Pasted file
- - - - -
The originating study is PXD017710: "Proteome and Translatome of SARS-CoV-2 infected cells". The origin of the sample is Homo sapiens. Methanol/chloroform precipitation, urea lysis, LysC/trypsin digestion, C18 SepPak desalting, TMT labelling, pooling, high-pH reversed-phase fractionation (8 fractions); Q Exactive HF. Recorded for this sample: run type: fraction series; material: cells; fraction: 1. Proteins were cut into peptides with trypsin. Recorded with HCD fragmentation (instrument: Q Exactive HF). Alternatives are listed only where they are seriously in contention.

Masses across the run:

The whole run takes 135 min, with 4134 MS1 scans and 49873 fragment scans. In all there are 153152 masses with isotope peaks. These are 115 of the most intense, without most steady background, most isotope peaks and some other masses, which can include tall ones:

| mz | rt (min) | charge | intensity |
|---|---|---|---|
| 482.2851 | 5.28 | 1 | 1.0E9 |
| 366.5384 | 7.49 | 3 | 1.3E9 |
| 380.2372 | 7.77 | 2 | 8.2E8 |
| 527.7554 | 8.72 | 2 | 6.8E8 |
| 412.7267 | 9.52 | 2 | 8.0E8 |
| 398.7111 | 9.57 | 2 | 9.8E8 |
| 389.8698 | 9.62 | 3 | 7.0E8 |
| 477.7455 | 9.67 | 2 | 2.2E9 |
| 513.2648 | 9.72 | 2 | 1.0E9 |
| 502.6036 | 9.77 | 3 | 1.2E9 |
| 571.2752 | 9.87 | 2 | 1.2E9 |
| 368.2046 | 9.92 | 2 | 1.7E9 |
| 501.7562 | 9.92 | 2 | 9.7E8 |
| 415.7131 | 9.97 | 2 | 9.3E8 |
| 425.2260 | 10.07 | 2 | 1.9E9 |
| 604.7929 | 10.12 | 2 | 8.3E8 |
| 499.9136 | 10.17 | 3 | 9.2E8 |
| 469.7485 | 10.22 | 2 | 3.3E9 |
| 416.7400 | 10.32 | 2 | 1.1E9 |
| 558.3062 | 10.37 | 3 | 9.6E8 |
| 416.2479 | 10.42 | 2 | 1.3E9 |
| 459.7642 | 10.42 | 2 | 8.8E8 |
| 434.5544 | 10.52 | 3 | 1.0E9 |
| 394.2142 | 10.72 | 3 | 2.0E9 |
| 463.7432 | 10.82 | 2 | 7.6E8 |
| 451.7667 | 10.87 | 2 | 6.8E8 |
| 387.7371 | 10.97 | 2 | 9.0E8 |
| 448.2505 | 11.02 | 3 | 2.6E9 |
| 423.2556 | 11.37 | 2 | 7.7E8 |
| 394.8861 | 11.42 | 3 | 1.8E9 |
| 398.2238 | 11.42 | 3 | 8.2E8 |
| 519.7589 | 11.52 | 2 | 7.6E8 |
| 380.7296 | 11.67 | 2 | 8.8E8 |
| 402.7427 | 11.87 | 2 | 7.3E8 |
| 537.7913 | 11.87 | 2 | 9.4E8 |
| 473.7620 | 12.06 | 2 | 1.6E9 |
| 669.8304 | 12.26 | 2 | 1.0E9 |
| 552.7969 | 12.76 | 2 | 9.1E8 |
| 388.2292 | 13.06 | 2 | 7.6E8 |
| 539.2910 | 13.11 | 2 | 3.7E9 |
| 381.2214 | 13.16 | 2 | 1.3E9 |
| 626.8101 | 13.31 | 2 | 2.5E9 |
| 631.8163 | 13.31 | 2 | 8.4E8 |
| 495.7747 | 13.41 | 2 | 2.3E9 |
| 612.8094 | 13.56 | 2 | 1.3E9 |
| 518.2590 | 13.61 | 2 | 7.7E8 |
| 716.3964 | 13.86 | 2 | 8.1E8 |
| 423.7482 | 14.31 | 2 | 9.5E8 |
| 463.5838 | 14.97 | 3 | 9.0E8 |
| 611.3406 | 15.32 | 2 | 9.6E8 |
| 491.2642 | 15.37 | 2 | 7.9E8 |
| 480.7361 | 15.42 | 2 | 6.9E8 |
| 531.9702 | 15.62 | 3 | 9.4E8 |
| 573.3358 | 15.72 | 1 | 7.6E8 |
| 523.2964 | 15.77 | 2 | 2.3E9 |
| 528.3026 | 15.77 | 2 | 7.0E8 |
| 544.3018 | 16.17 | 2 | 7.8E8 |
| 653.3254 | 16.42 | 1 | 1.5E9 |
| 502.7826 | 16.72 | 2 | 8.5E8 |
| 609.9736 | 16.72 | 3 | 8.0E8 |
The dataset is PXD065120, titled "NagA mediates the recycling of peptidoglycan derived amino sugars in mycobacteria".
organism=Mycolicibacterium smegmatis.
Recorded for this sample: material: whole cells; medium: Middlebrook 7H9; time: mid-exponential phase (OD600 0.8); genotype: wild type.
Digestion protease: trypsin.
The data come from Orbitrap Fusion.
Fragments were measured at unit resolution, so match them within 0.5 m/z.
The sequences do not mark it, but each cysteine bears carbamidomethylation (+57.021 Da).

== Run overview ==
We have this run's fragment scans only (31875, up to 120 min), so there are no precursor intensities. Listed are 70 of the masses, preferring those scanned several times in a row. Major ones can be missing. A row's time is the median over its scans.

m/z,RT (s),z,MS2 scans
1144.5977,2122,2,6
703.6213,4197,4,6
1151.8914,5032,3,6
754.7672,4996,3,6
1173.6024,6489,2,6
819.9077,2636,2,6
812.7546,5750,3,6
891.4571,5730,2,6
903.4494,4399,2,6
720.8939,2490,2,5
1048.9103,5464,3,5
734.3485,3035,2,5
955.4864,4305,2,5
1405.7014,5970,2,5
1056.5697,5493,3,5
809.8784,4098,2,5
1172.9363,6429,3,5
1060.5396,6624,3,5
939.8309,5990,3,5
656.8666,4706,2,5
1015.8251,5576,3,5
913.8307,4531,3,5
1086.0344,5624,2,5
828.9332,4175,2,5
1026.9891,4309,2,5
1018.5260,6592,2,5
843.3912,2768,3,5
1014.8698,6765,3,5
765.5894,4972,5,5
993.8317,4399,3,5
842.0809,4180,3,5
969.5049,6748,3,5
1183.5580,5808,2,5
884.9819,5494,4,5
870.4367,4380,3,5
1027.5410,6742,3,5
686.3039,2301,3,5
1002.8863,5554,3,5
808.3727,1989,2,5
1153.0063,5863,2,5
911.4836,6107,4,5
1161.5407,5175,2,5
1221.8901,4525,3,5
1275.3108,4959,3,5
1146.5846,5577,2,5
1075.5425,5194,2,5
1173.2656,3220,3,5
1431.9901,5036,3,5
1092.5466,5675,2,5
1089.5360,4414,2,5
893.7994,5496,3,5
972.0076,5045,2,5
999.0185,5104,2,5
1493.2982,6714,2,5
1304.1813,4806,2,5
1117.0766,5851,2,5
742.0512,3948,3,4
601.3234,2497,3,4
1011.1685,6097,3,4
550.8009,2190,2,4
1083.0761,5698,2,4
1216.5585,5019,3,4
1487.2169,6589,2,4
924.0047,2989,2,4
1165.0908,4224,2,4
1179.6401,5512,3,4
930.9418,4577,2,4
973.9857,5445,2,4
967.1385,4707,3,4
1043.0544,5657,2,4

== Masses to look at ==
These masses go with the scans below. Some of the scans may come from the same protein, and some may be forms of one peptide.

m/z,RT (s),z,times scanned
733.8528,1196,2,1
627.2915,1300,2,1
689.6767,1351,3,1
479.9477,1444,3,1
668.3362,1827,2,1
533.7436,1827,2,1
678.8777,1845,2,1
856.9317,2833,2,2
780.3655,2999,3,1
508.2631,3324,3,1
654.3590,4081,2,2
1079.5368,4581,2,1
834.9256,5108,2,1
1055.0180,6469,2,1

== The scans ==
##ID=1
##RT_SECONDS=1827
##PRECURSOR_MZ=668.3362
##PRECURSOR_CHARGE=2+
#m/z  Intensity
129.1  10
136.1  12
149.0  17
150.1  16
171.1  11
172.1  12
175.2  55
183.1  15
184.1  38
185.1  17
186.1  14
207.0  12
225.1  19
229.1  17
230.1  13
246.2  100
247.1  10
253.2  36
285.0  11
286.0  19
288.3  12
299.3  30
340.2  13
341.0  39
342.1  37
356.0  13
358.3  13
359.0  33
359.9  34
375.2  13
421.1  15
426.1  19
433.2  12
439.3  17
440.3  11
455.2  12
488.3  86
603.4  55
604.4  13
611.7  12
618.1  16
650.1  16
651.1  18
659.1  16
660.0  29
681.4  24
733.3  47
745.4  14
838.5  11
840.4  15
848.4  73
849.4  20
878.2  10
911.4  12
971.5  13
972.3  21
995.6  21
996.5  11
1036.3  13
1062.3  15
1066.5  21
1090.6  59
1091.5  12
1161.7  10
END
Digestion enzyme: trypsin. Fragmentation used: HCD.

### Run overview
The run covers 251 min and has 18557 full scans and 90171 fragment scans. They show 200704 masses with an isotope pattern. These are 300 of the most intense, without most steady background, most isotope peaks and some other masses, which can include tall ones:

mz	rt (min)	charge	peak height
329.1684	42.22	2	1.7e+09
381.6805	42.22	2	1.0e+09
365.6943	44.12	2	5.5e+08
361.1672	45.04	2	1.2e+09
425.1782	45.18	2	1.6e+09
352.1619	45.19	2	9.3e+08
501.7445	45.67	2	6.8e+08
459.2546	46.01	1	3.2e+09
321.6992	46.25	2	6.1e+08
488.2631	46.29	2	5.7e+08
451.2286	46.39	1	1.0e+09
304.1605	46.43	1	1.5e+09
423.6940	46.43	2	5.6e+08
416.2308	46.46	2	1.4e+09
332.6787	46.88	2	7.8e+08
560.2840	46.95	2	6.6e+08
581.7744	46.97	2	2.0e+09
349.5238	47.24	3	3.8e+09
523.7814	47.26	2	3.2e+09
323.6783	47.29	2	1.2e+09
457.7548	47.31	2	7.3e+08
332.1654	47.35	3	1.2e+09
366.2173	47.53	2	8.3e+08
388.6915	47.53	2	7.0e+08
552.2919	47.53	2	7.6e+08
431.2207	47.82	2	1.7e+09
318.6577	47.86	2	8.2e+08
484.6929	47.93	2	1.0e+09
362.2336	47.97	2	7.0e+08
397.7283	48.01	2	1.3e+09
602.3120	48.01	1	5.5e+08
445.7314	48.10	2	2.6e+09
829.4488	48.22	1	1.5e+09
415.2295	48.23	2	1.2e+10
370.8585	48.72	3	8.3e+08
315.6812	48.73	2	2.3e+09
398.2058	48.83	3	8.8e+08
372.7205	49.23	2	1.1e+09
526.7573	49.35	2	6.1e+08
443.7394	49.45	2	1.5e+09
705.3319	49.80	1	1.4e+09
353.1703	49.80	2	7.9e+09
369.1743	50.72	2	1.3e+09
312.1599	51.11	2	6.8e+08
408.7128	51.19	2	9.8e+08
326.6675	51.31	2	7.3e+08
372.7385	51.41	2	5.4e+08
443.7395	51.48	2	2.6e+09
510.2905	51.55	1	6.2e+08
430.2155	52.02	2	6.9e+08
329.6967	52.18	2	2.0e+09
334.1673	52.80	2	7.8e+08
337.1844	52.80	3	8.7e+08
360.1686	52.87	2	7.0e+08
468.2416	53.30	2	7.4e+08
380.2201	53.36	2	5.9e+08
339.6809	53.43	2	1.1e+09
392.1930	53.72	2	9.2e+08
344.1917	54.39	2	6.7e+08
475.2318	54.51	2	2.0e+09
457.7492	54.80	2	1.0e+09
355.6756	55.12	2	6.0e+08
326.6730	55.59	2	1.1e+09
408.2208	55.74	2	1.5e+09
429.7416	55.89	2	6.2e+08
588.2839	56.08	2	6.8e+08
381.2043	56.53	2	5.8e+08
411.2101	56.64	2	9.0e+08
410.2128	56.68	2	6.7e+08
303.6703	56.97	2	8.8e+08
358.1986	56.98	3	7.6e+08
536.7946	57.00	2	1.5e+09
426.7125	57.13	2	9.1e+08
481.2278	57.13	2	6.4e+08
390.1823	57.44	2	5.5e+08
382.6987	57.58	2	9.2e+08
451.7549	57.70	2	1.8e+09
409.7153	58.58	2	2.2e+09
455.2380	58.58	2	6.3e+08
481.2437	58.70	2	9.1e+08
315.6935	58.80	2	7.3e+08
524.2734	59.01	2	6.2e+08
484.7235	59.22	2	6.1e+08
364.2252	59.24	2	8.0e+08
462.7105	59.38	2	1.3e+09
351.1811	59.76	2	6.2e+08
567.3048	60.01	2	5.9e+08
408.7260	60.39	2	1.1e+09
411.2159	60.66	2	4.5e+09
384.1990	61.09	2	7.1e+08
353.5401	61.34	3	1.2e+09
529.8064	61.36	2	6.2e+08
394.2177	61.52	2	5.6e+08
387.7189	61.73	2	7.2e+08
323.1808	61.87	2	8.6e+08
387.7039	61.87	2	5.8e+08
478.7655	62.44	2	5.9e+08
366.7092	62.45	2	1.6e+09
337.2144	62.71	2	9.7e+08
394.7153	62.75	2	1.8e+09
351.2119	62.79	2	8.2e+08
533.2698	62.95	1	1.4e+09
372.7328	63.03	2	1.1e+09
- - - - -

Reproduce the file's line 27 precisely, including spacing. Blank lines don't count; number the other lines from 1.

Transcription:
| 459.7642 | 10.42 | 2 | 8.8E8 |